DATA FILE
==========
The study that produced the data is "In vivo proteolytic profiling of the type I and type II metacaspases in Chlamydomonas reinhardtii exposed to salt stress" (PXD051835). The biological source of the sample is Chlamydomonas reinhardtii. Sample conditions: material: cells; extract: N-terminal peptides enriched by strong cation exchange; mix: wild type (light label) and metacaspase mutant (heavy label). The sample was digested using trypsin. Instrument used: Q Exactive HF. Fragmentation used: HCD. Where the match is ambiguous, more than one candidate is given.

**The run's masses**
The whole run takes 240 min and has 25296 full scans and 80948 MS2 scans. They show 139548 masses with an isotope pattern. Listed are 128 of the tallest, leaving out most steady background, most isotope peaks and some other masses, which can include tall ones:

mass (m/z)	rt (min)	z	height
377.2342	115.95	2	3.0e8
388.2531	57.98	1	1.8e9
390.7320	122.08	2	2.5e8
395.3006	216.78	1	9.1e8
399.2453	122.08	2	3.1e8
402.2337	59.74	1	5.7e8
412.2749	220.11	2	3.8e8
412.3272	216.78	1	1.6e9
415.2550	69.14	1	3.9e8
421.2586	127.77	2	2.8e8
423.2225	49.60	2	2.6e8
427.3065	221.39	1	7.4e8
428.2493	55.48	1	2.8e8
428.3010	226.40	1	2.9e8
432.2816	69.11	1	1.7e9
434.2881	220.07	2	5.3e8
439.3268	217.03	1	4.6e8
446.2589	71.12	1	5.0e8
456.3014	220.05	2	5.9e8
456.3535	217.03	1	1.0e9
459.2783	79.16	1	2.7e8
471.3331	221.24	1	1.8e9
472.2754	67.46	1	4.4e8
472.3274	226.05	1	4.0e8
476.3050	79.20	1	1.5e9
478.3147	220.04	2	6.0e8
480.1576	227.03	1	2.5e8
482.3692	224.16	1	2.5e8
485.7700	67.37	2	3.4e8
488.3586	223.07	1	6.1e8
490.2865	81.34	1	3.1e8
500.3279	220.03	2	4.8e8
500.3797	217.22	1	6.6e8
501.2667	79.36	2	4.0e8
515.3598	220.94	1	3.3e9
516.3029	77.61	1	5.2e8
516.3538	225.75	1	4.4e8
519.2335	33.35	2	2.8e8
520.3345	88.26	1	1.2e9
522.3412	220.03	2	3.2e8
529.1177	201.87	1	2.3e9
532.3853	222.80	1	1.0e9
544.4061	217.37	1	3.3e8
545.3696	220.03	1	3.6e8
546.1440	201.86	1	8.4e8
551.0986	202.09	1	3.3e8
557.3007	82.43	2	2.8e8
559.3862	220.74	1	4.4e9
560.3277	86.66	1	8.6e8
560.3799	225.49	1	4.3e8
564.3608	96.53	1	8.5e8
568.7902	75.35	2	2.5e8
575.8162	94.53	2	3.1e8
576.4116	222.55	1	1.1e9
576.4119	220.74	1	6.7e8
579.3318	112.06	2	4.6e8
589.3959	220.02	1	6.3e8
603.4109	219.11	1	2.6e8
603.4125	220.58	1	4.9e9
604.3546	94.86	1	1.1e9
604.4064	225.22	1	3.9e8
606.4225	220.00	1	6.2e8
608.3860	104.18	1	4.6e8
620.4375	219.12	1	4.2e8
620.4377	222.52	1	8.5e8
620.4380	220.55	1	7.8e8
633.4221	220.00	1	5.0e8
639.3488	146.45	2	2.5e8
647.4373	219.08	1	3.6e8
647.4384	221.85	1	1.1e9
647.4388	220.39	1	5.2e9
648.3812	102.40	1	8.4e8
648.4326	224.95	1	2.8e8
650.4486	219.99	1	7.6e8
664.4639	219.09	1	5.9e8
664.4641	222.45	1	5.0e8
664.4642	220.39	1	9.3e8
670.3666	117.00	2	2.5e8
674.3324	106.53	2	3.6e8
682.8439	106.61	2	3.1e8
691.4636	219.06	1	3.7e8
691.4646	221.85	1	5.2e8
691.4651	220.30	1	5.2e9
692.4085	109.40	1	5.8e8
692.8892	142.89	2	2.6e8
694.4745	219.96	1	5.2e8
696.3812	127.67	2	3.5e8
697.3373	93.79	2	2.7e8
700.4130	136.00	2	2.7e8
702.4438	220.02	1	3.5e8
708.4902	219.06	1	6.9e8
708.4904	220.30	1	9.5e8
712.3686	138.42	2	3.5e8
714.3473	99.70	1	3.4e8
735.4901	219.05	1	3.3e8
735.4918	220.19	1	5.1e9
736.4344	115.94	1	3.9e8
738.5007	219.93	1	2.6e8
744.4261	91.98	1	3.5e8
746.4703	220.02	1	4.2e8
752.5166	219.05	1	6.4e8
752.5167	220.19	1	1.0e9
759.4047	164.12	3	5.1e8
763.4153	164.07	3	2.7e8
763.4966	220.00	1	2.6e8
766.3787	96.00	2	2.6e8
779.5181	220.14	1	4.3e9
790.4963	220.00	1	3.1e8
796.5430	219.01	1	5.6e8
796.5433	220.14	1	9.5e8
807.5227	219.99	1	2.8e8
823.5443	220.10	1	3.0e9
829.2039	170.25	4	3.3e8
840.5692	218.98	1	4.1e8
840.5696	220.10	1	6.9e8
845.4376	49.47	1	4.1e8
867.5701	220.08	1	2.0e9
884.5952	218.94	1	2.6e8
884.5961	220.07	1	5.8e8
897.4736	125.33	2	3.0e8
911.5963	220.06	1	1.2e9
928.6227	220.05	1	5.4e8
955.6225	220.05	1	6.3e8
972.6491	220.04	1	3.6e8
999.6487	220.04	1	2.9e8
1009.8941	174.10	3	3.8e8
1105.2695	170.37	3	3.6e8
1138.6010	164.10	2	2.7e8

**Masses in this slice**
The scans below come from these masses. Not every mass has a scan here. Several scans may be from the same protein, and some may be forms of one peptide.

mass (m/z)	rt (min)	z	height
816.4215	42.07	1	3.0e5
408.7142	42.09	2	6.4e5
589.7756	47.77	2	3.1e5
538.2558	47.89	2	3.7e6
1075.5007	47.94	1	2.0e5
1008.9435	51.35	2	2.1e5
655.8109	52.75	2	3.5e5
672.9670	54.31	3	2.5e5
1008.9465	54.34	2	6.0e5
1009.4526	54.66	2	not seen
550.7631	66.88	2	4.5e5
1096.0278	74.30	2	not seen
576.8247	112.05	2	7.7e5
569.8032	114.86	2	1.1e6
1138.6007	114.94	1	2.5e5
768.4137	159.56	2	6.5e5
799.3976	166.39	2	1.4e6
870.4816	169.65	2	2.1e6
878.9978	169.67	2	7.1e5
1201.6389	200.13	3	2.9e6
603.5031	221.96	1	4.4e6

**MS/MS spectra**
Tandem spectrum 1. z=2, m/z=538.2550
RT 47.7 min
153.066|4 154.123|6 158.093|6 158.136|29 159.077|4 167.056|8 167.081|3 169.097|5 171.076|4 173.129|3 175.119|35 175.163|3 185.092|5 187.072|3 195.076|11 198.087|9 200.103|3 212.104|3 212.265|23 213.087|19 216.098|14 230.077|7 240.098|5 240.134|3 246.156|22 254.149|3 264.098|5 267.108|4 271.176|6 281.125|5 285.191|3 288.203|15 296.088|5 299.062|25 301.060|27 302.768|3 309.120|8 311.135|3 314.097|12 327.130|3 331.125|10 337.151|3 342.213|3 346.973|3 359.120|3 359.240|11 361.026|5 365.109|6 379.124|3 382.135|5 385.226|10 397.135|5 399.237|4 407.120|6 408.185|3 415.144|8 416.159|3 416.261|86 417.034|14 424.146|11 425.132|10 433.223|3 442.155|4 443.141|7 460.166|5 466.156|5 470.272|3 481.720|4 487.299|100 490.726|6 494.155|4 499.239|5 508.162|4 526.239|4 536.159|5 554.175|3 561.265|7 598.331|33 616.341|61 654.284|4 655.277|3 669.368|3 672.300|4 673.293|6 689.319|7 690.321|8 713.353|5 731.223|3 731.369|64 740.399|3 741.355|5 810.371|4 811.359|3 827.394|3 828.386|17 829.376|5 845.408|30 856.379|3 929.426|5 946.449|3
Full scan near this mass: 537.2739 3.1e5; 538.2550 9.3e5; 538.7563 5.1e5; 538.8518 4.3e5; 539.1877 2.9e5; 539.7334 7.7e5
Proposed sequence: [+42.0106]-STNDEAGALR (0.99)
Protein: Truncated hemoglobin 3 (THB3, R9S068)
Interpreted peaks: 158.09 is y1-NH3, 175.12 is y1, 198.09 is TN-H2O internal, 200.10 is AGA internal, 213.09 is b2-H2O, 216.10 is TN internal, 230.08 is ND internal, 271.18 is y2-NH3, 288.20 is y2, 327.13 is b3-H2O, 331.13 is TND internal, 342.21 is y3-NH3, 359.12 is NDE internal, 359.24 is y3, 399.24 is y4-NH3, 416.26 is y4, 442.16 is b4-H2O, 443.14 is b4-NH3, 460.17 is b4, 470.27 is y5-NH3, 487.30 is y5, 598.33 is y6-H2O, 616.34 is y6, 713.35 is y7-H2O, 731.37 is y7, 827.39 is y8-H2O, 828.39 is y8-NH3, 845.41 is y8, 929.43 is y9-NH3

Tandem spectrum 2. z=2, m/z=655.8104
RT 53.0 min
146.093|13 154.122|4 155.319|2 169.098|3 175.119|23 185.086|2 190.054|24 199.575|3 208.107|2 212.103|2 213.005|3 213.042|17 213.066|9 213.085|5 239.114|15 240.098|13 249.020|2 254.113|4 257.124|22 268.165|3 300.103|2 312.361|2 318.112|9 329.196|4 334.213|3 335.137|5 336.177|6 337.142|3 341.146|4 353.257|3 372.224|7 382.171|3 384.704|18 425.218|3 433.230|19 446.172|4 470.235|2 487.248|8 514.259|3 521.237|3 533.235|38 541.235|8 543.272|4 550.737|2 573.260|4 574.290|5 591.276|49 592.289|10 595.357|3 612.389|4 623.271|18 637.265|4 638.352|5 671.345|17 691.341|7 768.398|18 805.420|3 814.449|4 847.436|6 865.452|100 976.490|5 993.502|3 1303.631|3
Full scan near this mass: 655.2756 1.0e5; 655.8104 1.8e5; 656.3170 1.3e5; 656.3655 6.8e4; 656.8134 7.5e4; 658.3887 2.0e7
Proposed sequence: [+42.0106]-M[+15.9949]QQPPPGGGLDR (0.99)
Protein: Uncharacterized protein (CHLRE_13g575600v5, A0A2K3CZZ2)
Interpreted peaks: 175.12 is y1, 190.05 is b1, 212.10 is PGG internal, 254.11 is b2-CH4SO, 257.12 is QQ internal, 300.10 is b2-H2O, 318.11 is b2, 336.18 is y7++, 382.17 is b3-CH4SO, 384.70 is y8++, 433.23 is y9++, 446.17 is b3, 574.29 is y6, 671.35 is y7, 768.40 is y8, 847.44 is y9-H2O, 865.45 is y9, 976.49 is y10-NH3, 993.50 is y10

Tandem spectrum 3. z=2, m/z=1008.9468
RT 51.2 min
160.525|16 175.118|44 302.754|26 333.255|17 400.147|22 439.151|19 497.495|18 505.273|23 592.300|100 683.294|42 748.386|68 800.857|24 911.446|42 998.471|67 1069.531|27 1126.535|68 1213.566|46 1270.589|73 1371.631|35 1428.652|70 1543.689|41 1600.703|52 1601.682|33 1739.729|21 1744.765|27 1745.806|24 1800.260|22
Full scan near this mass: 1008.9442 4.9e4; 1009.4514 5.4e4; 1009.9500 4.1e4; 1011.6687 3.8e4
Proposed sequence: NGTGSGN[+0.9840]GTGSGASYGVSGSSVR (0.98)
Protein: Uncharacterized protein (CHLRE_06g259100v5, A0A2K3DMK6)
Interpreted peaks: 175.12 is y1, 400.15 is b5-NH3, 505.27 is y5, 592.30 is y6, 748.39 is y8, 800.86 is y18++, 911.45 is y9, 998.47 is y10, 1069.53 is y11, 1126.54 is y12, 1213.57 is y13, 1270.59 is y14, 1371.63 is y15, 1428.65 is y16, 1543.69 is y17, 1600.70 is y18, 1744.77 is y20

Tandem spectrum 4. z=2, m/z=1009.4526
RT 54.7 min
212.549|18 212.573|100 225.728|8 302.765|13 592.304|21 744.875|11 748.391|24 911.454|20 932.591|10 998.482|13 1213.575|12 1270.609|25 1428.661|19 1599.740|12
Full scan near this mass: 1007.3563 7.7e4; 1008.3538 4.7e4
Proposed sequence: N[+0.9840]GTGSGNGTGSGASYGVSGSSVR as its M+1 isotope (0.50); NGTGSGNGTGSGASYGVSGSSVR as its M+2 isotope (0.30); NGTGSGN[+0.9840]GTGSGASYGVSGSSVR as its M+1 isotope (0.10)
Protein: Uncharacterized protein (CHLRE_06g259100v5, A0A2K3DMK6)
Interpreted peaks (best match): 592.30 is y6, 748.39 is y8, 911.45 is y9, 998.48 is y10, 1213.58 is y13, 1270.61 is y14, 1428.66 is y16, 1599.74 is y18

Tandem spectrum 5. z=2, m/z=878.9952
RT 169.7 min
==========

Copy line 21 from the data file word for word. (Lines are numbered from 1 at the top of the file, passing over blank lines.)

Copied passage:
439.3268	217.03	1	4.6e8